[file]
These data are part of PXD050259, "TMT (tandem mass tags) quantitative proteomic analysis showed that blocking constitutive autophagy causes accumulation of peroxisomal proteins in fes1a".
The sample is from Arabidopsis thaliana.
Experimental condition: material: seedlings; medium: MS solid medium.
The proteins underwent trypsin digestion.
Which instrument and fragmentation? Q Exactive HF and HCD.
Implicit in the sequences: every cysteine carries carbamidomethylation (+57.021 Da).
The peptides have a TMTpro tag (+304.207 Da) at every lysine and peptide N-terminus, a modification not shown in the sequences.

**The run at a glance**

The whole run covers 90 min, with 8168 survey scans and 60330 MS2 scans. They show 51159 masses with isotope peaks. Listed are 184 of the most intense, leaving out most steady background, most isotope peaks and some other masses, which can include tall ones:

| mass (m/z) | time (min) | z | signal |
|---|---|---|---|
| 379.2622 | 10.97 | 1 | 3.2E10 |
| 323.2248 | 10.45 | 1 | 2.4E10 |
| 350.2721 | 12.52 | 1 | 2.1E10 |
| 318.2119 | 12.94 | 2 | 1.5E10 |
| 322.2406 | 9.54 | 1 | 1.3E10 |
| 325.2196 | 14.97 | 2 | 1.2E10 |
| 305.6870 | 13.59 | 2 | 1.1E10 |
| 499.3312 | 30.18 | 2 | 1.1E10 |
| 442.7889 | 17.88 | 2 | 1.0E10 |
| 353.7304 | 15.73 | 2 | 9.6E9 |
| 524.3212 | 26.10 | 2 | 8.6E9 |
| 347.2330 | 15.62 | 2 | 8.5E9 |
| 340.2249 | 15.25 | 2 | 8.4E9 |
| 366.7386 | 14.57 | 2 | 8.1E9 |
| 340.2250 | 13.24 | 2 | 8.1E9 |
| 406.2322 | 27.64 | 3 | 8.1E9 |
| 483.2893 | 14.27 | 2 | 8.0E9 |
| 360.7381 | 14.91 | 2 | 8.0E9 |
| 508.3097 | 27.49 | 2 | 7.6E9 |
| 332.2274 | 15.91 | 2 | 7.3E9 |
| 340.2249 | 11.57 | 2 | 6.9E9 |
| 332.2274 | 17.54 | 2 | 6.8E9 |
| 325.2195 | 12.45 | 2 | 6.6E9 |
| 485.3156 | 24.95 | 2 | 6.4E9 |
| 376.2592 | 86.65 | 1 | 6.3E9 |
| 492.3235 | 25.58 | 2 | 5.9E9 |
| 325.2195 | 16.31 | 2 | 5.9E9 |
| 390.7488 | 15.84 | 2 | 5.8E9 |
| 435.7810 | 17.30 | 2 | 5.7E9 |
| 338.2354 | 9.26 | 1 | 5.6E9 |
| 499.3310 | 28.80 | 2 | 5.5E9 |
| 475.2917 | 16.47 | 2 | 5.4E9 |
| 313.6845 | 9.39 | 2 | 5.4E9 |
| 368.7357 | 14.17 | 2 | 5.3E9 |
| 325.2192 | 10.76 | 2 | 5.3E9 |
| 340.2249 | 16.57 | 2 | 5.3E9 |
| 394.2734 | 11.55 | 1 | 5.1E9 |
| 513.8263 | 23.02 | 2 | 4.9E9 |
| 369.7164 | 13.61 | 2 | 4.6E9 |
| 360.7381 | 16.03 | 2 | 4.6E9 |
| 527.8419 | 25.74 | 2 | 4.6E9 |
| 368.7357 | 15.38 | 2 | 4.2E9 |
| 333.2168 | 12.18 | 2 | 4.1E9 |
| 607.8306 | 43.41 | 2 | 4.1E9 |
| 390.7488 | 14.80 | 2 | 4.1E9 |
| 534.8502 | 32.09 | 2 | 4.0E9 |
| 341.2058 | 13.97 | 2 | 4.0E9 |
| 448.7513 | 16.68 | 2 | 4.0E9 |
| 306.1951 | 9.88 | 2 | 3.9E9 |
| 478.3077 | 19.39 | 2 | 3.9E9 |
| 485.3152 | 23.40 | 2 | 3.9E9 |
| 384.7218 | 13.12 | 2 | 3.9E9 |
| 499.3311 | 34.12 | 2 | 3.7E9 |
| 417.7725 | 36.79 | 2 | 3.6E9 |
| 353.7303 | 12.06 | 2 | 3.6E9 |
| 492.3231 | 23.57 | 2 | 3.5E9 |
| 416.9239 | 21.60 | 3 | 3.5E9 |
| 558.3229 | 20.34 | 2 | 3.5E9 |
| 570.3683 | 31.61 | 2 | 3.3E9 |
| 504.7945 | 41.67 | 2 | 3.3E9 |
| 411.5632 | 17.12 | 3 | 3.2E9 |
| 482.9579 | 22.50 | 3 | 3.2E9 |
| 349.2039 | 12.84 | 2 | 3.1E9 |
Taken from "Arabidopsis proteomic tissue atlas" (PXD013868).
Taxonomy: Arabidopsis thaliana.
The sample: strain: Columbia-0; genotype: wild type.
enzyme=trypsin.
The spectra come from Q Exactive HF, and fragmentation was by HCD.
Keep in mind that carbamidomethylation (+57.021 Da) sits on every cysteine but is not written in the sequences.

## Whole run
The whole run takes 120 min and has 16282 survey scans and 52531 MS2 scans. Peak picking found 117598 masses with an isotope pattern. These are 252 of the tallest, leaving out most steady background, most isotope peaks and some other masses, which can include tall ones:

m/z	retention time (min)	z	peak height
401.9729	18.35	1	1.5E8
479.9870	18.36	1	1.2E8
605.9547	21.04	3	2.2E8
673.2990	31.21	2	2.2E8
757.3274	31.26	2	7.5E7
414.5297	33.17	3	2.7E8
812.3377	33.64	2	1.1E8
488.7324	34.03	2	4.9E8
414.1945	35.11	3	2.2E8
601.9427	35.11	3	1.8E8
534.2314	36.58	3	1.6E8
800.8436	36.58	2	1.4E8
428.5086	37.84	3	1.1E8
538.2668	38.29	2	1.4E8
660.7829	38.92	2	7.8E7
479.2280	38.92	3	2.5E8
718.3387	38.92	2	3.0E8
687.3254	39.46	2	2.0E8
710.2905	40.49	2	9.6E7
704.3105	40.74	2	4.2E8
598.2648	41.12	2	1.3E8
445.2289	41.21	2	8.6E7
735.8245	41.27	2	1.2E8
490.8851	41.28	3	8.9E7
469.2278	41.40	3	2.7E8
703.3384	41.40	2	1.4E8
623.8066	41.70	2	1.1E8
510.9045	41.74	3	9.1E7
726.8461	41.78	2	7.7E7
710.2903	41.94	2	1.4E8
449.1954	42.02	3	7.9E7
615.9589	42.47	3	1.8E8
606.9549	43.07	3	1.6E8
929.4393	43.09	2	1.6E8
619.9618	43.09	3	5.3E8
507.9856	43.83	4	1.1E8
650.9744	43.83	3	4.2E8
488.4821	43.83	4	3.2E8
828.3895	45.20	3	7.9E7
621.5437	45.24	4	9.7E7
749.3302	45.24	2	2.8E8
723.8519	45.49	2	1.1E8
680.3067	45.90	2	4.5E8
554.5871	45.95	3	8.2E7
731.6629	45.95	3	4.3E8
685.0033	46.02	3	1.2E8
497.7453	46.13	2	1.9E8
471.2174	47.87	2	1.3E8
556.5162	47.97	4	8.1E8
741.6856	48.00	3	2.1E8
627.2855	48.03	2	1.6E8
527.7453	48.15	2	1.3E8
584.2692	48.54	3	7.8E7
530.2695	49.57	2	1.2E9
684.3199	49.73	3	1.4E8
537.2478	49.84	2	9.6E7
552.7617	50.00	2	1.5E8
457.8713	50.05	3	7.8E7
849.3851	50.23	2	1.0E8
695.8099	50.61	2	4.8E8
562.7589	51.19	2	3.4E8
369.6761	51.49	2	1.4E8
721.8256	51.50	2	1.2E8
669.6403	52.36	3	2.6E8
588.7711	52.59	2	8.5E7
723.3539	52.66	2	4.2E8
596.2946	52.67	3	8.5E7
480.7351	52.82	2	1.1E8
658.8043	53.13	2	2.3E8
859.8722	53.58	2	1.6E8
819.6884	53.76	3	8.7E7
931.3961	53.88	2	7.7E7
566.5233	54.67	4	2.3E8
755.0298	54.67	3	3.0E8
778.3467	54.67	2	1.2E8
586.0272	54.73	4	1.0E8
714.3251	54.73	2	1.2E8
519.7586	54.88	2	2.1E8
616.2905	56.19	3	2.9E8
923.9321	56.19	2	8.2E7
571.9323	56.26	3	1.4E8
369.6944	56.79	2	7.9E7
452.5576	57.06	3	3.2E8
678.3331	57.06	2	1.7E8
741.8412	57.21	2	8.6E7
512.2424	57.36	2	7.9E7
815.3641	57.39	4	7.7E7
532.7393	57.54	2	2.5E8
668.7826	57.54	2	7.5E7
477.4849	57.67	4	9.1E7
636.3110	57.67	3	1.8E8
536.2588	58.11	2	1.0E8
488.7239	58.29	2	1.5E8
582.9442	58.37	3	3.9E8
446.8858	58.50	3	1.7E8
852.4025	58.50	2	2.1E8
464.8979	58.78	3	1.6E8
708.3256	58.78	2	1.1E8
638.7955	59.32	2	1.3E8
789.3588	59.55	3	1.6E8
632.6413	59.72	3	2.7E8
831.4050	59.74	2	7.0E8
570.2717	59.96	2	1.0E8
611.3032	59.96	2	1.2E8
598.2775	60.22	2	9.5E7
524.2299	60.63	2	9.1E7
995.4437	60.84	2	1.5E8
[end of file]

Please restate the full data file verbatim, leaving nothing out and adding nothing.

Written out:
These data are part of PXD050259, "TMT (tandem mass tags) quantitative proteomic analysis showed that blocking constitutive autophagy causes accumulation of peroxisomal proteins in fes1a".
The sample is from Arabidopsis thaliana.
Experimental condition: material: seedlings; medium: MS solid medium.
The proteins underwent trypsin digestion.
Which instrument and fragmentation? Q Exactive HF and HCD.
Implicit in the sequences: every cysteine carries carbamidomethylation (+57.021 Da).
The peptides have a TMTpro tag (+304.207 Da) at every lysine and peptide N-terminus, a modification not shown in the sequences.

**The run at a glance**

The whole run covers 90 min, with 8168 survey scans and 60330 MS2 scans. They show 51159 masses with isotope peaks. Listed are 184 of the most intense, leaving out most steady background, most isotope peaks and some other masses, which can include tall ones:

| mass (m/z) | time (min) | z | signal |
|---|---|---|---|
| 379.2622 | 10.97 | 1 | 3.2E10 |
| 323.2248 | 10.45 | 1 | 2.4E10 |
| 350.2721 | 12.52 | 1 | 2.1E10 |
| 318.2119 | 12.94 | 2 | 1.5E10 |
| 322.2406 | 9.54 | 1 | 1.3E10 |
| 325.2196 | 14.97 | 2 | 1.2E10 |
| 305.6870 | 13.59 | 2 | 1.1E10 |
| 499.3312 | 30.18 | 2 | 1.1E10 |
| 442.7889 | 17.88 | 2 | 1.0E10 |
| 353.7304 | 15.73 | 2 | 9.6E9 |
| 524.3212 | 26.10 | 2 | 8.6E9 |
| 347.2330 | 15.62 | 2 | 8.5E9 |
| 340.2249 | 15.25 | 2 | 8.4E9 |
| 366.7386 | 14.57 | 2 | 8.1E9 |
| 340.2250 | 13.24 | 2 | 8.1E9 |
| 406.2322 | 27.64 | 3 | 8.1E9 |
| 483.2893 | 14.27 | 2 | 8.0E9 |
| 360.7381 | 14.91 | 2 | 8.0E9 |
| 508.3097 | 27.49 | 2 | 7.6E9 |
| 332.2274 | 15.91 | 2 | 7.3E9 |
| 340.2249 | 11.57 | 2 | 6.9E9 |
| 332.2274 | 17.54 | 2 | 6.8E9 |
| 325.2195 | 12.45 | 2 | 6.6E9 |
| 485.3156 | 24.95 | 2 | 6.4E9 |
| 376.2592 | 86.65 | 1 | 6.3E9 |
| 492.3235 | 25.58 | 2 | 5.9E9 |
| 325.2195 | 16.31 | 2 | 5.9E9 |
| 390.7488 | 15.84 | 2 | 5.8E9 |
| 435.7810 | 17.30 | 2 | 5.7E9 |
| 338.2354 | 9.26 | 1 | 5.6E9 |
| 499.3310 | 28.80 | 2 | 5.5E9 |
| 475.2917 | 16.47 | 2 | 5.4E9 |
| 313.6845 | 9.39 | 2 | 5.4E9 |
| 368.7357 | 14.17 | 2 | 5.3E9 |
| 325.2192 | 10.76 | 2 | 5.3E9 |
| 340.2249 | 16.57 | 2 | 5.3E9 |
| 394.2734 | 11.55 | 1 | 5.1E9 |
| 513.8263 | 23.02 | 2 | 4.9E9 |
| 369.7164 | 13.61 | 2 | 4.6E9 |
| 360.7381 | 16.03 | 2 | 4.6E9 |
| 527.8419 | 25.74 | 2 | 4.6E9 |
| 368.7357 | 15.38 | 2 | 4.2E9 |
| 333.2168 | 12.18 | 2 | 4.1E9 |
| 607.8306 | 43.41 | 2 | 4.1E9 |
| 390.7488 | 14.80 | 2 | 4.1E9 |
| 534.8502 | 32.09 | 2 | 4.0E9 |
| 341.2058 | 13.97 | 2 | 4.0E9 |
| 448.7513 | 16.68 | 2 | 4.0E9 |
| 306.1951 | 9.88 | 2 | 3.9E9 |
| 478.3077 | 19.39 | 2 | 3.9E9 |
| 485.3152 | 23.40 | 2 | 3.9E9 |
| 384.7218 | 13.12 | 2 | 3.9E9 |
| 499.3311 | 34.12 | 2 | 3.7E9 |
| 417.7725 | 36.79 | 2 | 3.6E9 |
| 353.7303 | 12.06 | 2 | 3.6E9 |
| 492.3231 | 23.57 | 2 | 3.5E9 |
| 416.9239 | 21.60 | 3 | 3.5E9 |
| 558.3229 | 20.34 | 2 | 3.5E9 |
| 570.3683 | 31.61 | 2 | 3.3E9 |
| 504.7945 | 41.67 | 2 | 3.3E9 |
| 411.5632 | 17.12 | 3 | 3.2E9 |
| 482.9579 | 22.50 | 3 | 3.2E9 |
| 349.2039 | 12.84 | 2 | 3.1E9 |
Taken from "Arabidopsis proteomic tissue atlas" (PXD013868).
Taxonomy: Arabidopsis thaliana.
The sample: strain: Columbia-0; genotype: wild type.
enzyme=trypsin.
The spectra come from Q Exactive HF, and fragmentation was by HCD.
Keep in mind that carbamidomethylation (+57.021 Da) sits on every cysteine but is not written in the sequences.

## Whole run
The whole run takes 120 min and has 16282 survey scans and 52531 MS2 scans. Peak picking found 117598 masses with an isotope pattern. These are 252 of the tallest, leaving out most steady background, most isotope peaks and some other masses, which can include tall ones:

m/z	retention time (min)	z	peak height
401.9729	18.35	1	1.5E8
479.9870	18.36	1	1.2E8
605.9547	21.04	3	2.2E8
673.2990	31.21	2	2.2E8
757.3274	31.26	2	7.5E7
414.5297	33.17	3	2.7E8
812.3377	33.64	2	1.1E8
488.7324	34.03	2	4.9E8
414.1945	35.11	3	2.2E8
601.9427	35.11	3	1.8E8
534.2314	36.58	3	1.6E8
800.8436	36.58	2	1.4E8
428.5086	37.84	3	1.1E8
538.2668	38.29	2	1.4E8
660.7829	38.92	2	7.8E7
479.2280	38.92	3	2.5E8
718.3387	38.92	2	3.0E8
687.3254	39.46	2	2.0E8
710.2905	40.49	2	9.6E7
704.3105	40.74	2	4.2E8
598.2648	41.12	2	1.3E8
445.2289	41.21	2	8.6E7
735.8245	41.27	2	1.2E8
490.8851	41.28	3	8.9E7
469.2278	41.40	3	2.7E8
703.3384	41.40	2	1.4E8
623.8066	41.70	2	1.1E8
510.9045	41.74	3	9.1E7
726.8461	41.78	2	7.7E7
710.2903	41.94	2	1.4E8
449.1954	42.02	3	7.9E7
615.9589	42.47	3	1.8E8
606.9549	43.07	3	1.6E8
929.4393	43.09	2	1.6E8
619.9618	43.09	3	5.3E8
507.9856	43.83	4	1.1E8
650.9744	43.83	3	4.2E8
488.4821	43.83	4	3.2E8
828.3895	45.20	3	7.9E7
621.5437	45.24	4	9.7E7
749.3302	45.24	2	2.8E8
723.8519	45.49	2	1.1E8
680.3067	45.90	2	4.5E8
554.5871	45.95	3	8.2E7
731.6629	45.95	3	4.3E8
685.0033	46.02	3	1.2E8
497.7453	46.13	2	1.9E8
471.2174	47.87	2	1.3E8
556.5162	47.97	4	8.1E8
741.6856	48.00	3	2.1E8
627.2855	48.03	2	1.6E8
527.7453	48.15	2	1.3E8
584.2692	48.54	3	7.8E7
530.2695	49.57	2	1.2E9
684.3199	49.73	3	1.4E8
537.2478	49.84	2	9.6E7
552.7617	50.00	2	1.5E8
457.8713	50.05	3	7.8E7
849.3851	50.23	2	1.0E8
695.8099	50.61	2	4.8E8
562.7589	51.19	2	3.4E8
369.6761	51.49	2	1.4E8
721.8256	51.50	2	1.2E8
669.6403	52.36	3	2.6E8
588.7711	52.59	2	8.5E7
723.3539	52.66	2	4.2E8
596.2946	52.67	3	8.5E7
480.7351	52.82	2	1.1E8
658.8043	53.13	2	2.3E8
859.8722	53.58	2	1.6E8
819.6884	53.76	3	8.7E7
931.3961	53.88	2	7.7E7
566.5233	54.67	4	2.3E8
755.0298	54.67	3	3.0E8
778.3467	54.67	2	1.2E8
586.0272	54.73	4	1.0E8
714.3251	54.73	2	1.2E8
519.7586	54.88	2	2.1E8
616.2905	56.19	3	2.9E8
923.9321	56.19	2	8.2E7
571.9323	56.26	3	1.4E8
369.6944	56.79	2	7.9E7
452.5576	57.06	3	3.2E8
678.3331	57.06	2	1.7E8
741.8412	57.21	2	8.6E7
512.2424	57.36	2	7.9E7
815.3641	57.39	4	7.7E7
532.7393	57.54	2	2.5E8
668.7826	57.54	2	7.5E7
477.4849	57.67	4	9.1E7
636.3110	57.67	3	1.8E8
536.2588	58.11	2	1.0E8
488.7239	58.29	2	1.5E8
582.9442	58.37	3	3.9E8
446.8858	58.50	3	1.7E8
852.4025	58.50	2	2.1E8
464.8979	58.78	3	1.6E8
708.3256	58.78	2	1.1E8
638.7955	59.32	2	1.3E8
789.3588	59.55	3	1.6E8
632.6413	59.72	3	2.7E8
831.4050	59.74	2	7.0E8
570.2717	59.96	2	1.0E8
611.3032	59.96	2	1.2E8
598.2775	60.22	2	9.5E7
524.2299	60.63	2	9.1E7
995.4437	60.84	2	1.5E8